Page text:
Thursday, August 13, 2020
Aug. 13, 2020

Linkedin Pinterest

In Our View: It takes a community to combat coronavirus

The Columbian

Avoiding a rollback of coronavirus restrictions in Clark County is up to us. All of us. Collectively. As a community watching out for our health and that of our neighbors.

That requires the wearing of masks in public, avoiding close contact with others, frequently washing hands, and staying home when possible. The alternative is a persistent COVID-19 outbreak that could lead to renewed shutdown orders for businesses, prevent schools from opening in the fall and result in overwhelmed health care facilities.

As a partial reopening of the economy in recent weeks has demonstrated, the coronavirus pandemic is not going to magically disappear. Keeping it check requires diligence and common sense.

Thus far, the results in Clark County have been mixed. Infections have increased, which is to be expected with the loosening of restrictions. But Washington’s fifth-most populous county ranks only eighth in terms of coronavirus cases in the state — a promising sign.

Still, the county’s infection rate — the number of new cases over a two-week period per 100,000 population — was at 54.5 on Monday. That is more than double the level allowed for the state to relax restrictions aimed at stemming the spread of the coronavirus. Clark County is in Phase 2 of the state’s four-phase “Safe Start” program and will be fortunate to stay there.

On Monday, state Secretary of Health John Wiesman reported that he is returning all “Safe Start” applications, including Clark County’s, in the wake of a statewide surge of cases. On July 17, the state released a report that said the current growth rate is “explosive,” with an accelerated spread across most areas and an increased infection rate in all age groups, including children and teens.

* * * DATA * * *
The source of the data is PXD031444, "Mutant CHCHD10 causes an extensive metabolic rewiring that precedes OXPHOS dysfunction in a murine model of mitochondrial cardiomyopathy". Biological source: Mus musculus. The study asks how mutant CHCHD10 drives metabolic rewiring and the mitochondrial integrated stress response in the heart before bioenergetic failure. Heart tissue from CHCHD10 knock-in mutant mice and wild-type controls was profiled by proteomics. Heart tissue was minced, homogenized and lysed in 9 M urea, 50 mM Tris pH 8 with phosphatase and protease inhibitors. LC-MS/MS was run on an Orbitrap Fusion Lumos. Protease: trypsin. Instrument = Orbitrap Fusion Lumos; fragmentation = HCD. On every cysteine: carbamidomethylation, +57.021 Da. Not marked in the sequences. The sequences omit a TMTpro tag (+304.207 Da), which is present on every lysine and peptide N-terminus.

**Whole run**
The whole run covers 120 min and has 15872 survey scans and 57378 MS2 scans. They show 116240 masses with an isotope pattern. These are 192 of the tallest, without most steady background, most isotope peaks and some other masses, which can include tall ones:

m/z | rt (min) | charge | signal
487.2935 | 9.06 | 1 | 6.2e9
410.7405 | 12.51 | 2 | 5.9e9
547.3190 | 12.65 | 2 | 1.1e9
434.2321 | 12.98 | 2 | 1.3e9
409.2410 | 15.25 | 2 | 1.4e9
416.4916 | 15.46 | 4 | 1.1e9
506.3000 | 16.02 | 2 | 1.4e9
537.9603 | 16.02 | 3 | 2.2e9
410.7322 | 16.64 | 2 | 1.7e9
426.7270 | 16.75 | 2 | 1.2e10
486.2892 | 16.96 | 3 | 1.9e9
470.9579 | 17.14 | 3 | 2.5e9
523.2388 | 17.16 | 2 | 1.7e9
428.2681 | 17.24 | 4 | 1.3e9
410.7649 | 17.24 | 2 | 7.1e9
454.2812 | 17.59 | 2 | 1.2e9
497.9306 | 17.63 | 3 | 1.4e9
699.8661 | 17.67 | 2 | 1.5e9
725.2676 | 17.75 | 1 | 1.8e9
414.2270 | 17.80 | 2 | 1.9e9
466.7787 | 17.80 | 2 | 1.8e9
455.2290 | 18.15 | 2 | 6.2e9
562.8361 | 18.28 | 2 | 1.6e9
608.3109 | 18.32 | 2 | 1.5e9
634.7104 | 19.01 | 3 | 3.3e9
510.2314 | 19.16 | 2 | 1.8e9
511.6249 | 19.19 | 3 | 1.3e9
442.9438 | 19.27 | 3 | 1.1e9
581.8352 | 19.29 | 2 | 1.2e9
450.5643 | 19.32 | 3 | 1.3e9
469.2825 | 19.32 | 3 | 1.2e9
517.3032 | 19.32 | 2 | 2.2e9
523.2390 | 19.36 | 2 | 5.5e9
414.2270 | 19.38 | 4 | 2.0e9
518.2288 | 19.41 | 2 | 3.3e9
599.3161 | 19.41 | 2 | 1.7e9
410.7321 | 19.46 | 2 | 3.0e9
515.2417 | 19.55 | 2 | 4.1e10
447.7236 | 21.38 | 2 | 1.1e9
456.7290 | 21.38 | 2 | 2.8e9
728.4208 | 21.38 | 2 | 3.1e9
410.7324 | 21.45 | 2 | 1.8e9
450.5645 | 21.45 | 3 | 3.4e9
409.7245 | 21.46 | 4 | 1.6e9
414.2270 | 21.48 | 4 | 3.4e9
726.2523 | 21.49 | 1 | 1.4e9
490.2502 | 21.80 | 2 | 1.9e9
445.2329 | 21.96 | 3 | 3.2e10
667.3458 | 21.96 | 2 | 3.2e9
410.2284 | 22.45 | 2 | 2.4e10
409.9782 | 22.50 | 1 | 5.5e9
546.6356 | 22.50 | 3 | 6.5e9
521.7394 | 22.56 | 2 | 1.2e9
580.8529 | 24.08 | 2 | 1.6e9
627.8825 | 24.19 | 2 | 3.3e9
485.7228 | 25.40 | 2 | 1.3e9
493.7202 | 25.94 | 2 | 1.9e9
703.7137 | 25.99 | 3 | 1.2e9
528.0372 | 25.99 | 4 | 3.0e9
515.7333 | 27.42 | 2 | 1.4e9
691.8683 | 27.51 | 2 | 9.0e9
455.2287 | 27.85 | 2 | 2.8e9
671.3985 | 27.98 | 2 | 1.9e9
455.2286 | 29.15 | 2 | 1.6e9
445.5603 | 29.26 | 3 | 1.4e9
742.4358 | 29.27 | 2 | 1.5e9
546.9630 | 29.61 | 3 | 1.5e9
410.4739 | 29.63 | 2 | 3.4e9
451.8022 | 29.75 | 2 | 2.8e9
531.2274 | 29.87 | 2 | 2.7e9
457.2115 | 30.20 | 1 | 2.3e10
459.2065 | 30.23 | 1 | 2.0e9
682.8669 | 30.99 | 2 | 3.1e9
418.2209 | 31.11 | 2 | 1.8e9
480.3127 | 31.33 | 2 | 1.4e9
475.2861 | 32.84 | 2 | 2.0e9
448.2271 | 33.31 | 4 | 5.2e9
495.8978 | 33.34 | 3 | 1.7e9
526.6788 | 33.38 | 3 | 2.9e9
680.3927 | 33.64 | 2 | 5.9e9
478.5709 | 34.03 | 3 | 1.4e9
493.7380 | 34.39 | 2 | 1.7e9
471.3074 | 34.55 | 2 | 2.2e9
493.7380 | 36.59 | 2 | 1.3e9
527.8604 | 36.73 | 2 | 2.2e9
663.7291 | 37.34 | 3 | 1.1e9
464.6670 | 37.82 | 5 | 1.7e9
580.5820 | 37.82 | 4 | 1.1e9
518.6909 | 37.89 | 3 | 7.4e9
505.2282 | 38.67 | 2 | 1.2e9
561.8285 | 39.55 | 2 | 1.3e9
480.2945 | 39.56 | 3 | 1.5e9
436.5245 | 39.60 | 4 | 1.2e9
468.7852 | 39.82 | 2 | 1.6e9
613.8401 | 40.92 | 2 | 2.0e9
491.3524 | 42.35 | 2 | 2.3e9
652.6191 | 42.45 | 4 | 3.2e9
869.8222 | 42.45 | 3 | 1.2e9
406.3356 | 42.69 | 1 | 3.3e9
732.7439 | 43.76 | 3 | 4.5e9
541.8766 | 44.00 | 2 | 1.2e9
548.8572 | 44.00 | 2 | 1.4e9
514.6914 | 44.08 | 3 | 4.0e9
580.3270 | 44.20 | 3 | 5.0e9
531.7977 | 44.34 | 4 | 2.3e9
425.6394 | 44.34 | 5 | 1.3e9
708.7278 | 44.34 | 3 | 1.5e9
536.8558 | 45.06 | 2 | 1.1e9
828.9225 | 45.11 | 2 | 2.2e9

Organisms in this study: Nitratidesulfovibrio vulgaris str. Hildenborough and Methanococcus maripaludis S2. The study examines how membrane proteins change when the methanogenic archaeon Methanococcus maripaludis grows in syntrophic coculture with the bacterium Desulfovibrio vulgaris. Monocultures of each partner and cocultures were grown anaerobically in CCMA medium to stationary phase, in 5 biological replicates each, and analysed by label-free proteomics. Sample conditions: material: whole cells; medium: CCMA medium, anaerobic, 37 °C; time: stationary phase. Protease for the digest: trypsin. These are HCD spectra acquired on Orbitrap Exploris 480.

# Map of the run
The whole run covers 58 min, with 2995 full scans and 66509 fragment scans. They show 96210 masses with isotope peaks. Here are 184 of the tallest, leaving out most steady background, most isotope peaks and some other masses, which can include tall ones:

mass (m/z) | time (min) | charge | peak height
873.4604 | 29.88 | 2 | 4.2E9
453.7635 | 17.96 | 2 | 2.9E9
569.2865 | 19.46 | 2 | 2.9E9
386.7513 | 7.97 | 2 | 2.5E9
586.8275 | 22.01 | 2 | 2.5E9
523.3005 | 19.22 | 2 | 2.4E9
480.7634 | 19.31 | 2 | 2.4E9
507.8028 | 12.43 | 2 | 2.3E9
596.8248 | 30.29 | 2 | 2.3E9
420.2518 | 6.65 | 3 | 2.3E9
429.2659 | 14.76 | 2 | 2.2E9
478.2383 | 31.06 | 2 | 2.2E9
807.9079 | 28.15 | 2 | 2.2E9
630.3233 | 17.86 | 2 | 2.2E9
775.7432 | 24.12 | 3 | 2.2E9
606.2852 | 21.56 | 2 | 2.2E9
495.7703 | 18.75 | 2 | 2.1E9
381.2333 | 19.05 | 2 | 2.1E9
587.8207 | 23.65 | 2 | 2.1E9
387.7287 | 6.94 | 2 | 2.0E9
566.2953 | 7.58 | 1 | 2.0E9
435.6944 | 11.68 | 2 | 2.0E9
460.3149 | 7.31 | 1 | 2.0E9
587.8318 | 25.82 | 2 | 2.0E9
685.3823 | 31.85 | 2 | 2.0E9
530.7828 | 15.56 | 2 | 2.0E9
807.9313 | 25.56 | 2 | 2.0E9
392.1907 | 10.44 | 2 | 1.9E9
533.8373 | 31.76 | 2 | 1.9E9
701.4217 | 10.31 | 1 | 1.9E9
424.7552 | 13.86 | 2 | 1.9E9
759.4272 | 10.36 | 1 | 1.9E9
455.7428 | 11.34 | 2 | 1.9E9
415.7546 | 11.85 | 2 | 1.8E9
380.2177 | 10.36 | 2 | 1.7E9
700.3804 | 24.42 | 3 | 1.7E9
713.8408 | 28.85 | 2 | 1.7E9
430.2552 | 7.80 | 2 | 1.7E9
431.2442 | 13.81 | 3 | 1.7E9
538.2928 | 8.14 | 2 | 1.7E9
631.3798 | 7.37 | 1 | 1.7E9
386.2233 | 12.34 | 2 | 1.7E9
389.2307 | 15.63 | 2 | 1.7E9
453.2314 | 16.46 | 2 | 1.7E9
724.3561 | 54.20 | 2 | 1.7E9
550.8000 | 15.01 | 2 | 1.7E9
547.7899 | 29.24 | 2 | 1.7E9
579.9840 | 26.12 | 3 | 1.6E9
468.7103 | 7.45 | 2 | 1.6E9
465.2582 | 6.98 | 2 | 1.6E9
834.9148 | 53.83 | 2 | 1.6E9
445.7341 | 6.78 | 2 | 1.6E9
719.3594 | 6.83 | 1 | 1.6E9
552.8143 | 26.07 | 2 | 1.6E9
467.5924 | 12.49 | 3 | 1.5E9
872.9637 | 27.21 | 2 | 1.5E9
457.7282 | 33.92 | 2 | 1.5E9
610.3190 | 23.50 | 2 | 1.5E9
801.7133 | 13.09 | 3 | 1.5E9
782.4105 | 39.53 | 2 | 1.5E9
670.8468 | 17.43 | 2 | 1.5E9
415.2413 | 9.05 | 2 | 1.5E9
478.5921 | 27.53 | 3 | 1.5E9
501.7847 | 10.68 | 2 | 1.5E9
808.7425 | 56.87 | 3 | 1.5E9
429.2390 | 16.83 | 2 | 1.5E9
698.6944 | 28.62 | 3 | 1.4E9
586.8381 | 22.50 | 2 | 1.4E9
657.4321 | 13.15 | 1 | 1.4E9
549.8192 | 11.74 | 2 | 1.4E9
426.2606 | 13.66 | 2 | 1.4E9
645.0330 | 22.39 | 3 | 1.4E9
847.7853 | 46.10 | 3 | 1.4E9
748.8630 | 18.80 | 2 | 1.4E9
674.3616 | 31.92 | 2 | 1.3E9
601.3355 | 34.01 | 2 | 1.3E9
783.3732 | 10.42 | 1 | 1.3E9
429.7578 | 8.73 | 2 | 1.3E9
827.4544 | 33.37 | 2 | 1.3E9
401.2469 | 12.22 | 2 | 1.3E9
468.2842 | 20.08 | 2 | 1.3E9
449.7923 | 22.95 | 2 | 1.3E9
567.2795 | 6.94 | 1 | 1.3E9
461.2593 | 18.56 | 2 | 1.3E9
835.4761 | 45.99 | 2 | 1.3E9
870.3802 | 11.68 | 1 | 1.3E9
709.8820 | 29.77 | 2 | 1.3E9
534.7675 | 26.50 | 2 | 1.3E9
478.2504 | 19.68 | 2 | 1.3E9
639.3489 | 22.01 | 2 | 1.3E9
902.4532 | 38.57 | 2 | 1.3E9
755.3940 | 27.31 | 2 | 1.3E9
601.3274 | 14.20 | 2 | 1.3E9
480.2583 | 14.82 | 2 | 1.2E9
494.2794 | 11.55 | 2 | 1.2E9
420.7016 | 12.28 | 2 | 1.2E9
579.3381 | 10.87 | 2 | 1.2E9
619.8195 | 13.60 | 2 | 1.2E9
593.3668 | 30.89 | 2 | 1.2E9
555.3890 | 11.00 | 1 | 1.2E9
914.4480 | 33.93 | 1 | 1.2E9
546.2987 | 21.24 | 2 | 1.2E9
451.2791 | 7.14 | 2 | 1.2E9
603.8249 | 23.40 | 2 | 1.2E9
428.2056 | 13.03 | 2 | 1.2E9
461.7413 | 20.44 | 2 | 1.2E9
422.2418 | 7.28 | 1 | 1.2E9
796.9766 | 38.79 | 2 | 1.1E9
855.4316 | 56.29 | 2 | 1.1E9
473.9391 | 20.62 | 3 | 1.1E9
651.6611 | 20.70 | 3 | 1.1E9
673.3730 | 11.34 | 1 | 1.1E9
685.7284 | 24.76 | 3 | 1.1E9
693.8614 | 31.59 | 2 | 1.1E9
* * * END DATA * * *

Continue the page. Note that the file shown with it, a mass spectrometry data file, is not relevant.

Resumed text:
“Washington state is in the early stages of an exponential statewide outbreak that has zero chance of being reversed without changes to our collective behavior and policies to support that change,” the report said. “If current trends continue, we expect that schools will not be able to reopen safely in the fall. Further transmission control will require enhanced compliance with masking and distancing policies and further restricting gatherings that likely fuel virus spread.”

From the start, Washington was at the forefront of disease response in the United States. It was the first to report a case of the virus, which originated in China and has become a pandemic. It was the first to report a COVID-19 death. Washington also was the first state to implement strict measures for combating the virus, with stay-at-home orders proving effective in limiting its spread. The state ranks 29th per capita in deaths attributed to COVID-19.

Now, we appear to be at a crossroads as other states that haphazardly reopened businesses are reporting huge spikes in infections and overwhelmed medical facilities.

Last week, Gov. Jay Inslee warned that renewed restrictions are possible. “If these trends continue, we would have to look at the things that are least problematic for people’s daily survival, least essential for our economy, and most dangerous by bringing people together in social settings,” he said. “Clearly, those would involve bars. Those would involve indoor dining at restaurants. The things that were the last things to come out of shutdown would be the first things we’d have to go back on.”

That would be a worst-case scenario, thrusting a dagger into an already teetering economy. Avoiding it is up to all of us.